11 March 2009

Interview with Orlov ~ Reinventing Collapse

For those of us who have already gone through all of the emotional stages of reconciling ourselves to the prospect of social and economic upheaval, it might be helpful to have a more precise terminology that goes beyond such emotionally charged phrases. Defining a taxonomy of collapses might prove to be more than just an intellectual exercise: based on our abilities and circumstances, some of us may be able to specifically plan for a certain stage of collapse as a temporary, or even permanent, stopping point. Even if society at the current stage of socioeconomic complexity will no longer be possible, and even if, as Tainter points in his "Collapse of Complex Societies," there are circumstances in which collapse happens to be the correct adaptive response, it need not automatically cause a population crash, with the survivors disbanding into solitary, feral humans dispersed in the wilderness and subsisting miserably. Collapse can be conceived of as an orderly, organized retreat rather than a rout.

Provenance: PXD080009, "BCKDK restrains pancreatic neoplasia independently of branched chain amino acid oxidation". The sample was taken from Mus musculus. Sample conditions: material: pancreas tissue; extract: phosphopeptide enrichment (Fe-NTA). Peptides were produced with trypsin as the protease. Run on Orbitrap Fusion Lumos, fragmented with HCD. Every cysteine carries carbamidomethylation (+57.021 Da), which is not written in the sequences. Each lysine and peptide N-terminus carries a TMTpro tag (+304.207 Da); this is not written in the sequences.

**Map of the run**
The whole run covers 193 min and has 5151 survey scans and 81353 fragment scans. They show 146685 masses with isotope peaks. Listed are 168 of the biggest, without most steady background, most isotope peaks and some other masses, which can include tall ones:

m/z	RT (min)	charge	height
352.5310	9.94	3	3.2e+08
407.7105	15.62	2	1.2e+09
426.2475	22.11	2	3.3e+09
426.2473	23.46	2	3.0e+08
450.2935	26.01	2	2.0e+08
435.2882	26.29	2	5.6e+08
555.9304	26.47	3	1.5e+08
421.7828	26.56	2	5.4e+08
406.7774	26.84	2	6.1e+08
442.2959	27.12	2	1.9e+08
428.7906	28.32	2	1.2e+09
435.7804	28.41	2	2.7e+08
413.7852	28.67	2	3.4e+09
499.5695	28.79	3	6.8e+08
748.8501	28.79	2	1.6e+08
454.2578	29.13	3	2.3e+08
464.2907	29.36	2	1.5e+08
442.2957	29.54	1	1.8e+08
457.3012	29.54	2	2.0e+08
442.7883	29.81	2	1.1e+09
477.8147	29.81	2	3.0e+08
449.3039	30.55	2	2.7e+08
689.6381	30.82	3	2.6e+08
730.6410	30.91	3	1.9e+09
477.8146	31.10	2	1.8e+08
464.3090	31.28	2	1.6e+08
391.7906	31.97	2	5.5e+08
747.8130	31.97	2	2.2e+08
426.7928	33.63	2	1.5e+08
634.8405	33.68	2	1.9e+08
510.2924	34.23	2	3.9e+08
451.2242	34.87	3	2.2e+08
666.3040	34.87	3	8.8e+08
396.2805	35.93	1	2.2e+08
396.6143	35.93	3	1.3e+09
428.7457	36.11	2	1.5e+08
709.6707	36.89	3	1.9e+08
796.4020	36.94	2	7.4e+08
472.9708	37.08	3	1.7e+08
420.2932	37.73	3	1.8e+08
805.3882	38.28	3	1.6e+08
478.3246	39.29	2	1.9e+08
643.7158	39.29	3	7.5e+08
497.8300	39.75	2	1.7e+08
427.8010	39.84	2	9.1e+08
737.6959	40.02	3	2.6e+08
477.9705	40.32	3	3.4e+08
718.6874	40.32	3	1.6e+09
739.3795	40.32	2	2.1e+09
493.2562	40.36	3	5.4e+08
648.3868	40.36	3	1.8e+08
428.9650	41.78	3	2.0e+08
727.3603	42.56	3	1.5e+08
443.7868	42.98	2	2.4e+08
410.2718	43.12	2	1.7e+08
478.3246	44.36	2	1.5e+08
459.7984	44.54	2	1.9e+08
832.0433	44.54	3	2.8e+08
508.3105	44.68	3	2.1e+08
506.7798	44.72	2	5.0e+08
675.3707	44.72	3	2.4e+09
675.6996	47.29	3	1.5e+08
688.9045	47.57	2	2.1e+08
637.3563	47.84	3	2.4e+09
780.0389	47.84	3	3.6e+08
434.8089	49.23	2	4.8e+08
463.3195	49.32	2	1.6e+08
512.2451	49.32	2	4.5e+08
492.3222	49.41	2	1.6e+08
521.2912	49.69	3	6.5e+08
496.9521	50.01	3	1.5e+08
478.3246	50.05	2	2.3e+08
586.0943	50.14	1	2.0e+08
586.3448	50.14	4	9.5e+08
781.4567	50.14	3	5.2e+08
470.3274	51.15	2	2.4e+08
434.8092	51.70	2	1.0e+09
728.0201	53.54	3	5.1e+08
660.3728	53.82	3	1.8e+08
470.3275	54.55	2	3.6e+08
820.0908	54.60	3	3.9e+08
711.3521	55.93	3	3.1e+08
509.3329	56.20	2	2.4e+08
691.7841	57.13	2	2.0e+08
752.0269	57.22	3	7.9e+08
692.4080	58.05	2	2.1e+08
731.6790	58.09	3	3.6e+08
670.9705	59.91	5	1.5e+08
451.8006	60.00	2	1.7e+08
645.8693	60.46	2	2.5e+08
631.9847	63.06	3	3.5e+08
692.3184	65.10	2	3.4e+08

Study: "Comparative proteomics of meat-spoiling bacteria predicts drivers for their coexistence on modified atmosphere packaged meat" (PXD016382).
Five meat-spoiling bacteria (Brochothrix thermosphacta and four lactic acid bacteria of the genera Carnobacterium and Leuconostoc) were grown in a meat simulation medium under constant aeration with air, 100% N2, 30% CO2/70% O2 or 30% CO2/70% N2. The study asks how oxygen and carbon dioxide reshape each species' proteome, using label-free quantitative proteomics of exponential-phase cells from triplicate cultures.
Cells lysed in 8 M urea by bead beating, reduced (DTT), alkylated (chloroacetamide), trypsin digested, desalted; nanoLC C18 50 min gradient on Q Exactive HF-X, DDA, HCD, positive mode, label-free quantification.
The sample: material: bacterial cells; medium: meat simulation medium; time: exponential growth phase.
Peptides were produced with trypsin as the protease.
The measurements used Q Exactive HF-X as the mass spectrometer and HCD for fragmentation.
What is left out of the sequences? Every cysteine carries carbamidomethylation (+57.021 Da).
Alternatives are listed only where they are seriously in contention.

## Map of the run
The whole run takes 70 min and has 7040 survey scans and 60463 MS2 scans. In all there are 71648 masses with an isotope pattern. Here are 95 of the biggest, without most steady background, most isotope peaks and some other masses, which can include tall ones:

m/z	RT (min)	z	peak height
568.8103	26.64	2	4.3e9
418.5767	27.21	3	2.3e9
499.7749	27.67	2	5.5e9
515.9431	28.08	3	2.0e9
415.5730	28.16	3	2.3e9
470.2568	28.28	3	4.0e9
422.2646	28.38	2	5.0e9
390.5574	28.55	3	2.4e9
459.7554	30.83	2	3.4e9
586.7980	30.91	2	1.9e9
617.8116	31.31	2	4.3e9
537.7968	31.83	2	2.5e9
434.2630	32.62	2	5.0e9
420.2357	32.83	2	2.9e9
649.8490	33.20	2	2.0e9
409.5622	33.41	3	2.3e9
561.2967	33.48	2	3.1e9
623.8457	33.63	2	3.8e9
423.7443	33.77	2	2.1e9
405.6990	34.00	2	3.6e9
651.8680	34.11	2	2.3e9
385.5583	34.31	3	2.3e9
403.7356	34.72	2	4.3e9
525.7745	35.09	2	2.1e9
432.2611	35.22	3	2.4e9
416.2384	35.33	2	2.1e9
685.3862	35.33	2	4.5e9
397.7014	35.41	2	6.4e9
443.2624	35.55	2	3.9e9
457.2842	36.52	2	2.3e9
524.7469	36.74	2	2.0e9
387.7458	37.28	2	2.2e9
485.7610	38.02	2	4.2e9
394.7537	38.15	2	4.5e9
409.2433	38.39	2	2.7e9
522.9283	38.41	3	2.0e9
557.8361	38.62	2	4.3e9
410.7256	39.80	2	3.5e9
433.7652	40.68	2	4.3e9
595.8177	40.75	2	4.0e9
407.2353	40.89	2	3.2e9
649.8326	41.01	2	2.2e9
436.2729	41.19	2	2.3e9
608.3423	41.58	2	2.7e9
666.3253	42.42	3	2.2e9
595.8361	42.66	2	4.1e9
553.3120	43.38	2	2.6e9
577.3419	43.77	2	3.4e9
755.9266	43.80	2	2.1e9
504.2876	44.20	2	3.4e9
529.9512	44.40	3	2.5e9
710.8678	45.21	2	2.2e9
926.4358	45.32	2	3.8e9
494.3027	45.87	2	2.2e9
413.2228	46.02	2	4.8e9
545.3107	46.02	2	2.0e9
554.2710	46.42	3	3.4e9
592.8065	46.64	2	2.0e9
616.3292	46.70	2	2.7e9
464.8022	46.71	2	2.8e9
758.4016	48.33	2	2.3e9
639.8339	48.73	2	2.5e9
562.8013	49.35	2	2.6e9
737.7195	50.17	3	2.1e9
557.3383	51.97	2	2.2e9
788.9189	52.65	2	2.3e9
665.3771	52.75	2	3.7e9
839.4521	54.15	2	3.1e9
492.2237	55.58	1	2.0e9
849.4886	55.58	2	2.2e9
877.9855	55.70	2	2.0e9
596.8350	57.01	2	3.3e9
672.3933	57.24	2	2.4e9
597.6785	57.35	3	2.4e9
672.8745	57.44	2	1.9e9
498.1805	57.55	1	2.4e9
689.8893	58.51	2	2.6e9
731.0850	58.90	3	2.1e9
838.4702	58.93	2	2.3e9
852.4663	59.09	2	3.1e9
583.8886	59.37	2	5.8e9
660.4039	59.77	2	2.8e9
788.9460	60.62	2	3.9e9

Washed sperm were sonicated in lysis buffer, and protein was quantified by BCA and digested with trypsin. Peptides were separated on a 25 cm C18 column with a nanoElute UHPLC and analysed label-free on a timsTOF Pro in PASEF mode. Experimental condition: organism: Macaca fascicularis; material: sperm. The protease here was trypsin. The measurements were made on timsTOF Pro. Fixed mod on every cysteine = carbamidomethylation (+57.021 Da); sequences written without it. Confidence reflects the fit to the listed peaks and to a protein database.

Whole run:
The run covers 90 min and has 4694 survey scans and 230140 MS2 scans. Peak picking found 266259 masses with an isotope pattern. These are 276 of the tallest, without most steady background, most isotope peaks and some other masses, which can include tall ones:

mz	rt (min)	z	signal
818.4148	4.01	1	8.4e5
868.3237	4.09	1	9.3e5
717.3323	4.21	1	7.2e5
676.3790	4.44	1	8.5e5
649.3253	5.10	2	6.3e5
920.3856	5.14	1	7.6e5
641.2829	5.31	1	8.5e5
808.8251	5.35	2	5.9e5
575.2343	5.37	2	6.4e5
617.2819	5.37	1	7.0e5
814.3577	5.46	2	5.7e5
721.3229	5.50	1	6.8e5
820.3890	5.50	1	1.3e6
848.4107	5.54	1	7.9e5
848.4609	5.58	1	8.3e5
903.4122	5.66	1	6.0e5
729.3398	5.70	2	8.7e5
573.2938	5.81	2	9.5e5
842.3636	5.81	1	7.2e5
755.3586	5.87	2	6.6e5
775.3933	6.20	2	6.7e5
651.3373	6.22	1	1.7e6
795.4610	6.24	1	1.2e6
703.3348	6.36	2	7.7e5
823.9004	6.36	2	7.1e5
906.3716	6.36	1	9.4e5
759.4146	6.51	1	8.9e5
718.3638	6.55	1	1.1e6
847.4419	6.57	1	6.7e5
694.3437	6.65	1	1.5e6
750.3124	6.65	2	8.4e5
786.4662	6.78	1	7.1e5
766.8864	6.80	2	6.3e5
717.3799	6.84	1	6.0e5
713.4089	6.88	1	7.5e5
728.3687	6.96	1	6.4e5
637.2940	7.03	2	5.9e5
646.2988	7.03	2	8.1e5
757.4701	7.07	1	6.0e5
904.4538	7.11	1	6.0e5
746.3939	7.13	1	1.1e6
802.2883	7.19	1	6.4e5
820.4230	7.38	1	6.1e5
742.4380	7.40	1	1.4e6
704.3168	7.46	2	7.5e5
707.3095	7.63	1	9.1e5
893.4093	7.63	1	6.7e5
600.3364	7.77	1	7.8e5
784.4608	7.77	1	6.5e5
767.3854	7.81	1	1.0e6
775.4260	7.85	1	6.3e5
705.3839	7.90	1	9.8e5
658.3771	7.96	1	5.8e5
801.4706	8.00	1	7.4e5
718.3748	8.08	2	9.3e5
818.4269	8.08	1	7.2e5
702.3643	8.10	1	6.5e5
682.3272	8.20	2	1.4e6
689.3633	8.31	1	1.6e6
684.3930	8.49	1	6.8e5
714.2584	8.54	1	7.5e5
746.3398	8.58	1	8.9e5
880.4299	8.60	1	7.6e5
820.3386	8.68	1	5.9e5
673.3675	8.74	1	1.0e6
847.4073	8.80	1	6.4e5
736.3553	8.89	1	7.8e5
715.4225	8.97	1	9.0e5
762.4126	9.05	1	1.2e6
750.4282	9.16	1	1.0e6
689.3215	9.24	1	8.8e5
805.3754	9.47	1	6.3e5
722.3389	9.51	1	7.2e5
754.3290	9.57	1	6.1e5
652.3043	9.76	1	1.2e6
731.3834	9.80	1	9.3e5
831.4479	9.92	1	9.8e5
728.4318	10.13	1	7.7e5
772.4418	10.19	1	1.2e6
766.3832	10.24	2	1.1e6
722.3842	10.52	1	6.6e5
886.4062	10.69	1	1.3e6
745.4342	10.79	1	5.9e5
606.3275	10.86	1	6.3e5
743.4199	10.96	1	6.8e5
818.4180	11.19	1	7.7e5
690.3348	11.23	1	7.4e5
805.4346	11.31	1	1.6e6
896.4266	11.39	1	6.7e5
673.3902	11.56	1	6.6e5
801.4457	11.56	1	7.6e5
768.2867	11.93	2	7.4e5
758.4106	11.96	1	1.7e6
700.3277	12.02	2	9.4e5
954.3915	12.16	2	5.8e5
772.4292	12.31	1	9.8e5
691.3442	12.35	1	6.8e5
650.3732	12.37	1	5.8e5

Dmitry Orlov says that the US should be looking to its old enemy - the Soviet Union for lessons on how to deal with the global financial crisis. He says the coming upheaval presents a plethora of opportunities for reinvention - if it's handled right.

This interview was recorded last night (US) and aired some hours later in Australia. Audio is available for download here. The host, Philip Adams, was well primed for the occasion and asked thoughtful questions. A good, short introduction to the subject. Philips did suggest opening one's veins at the end but he also suggested opening a bottle of wine as an alternative.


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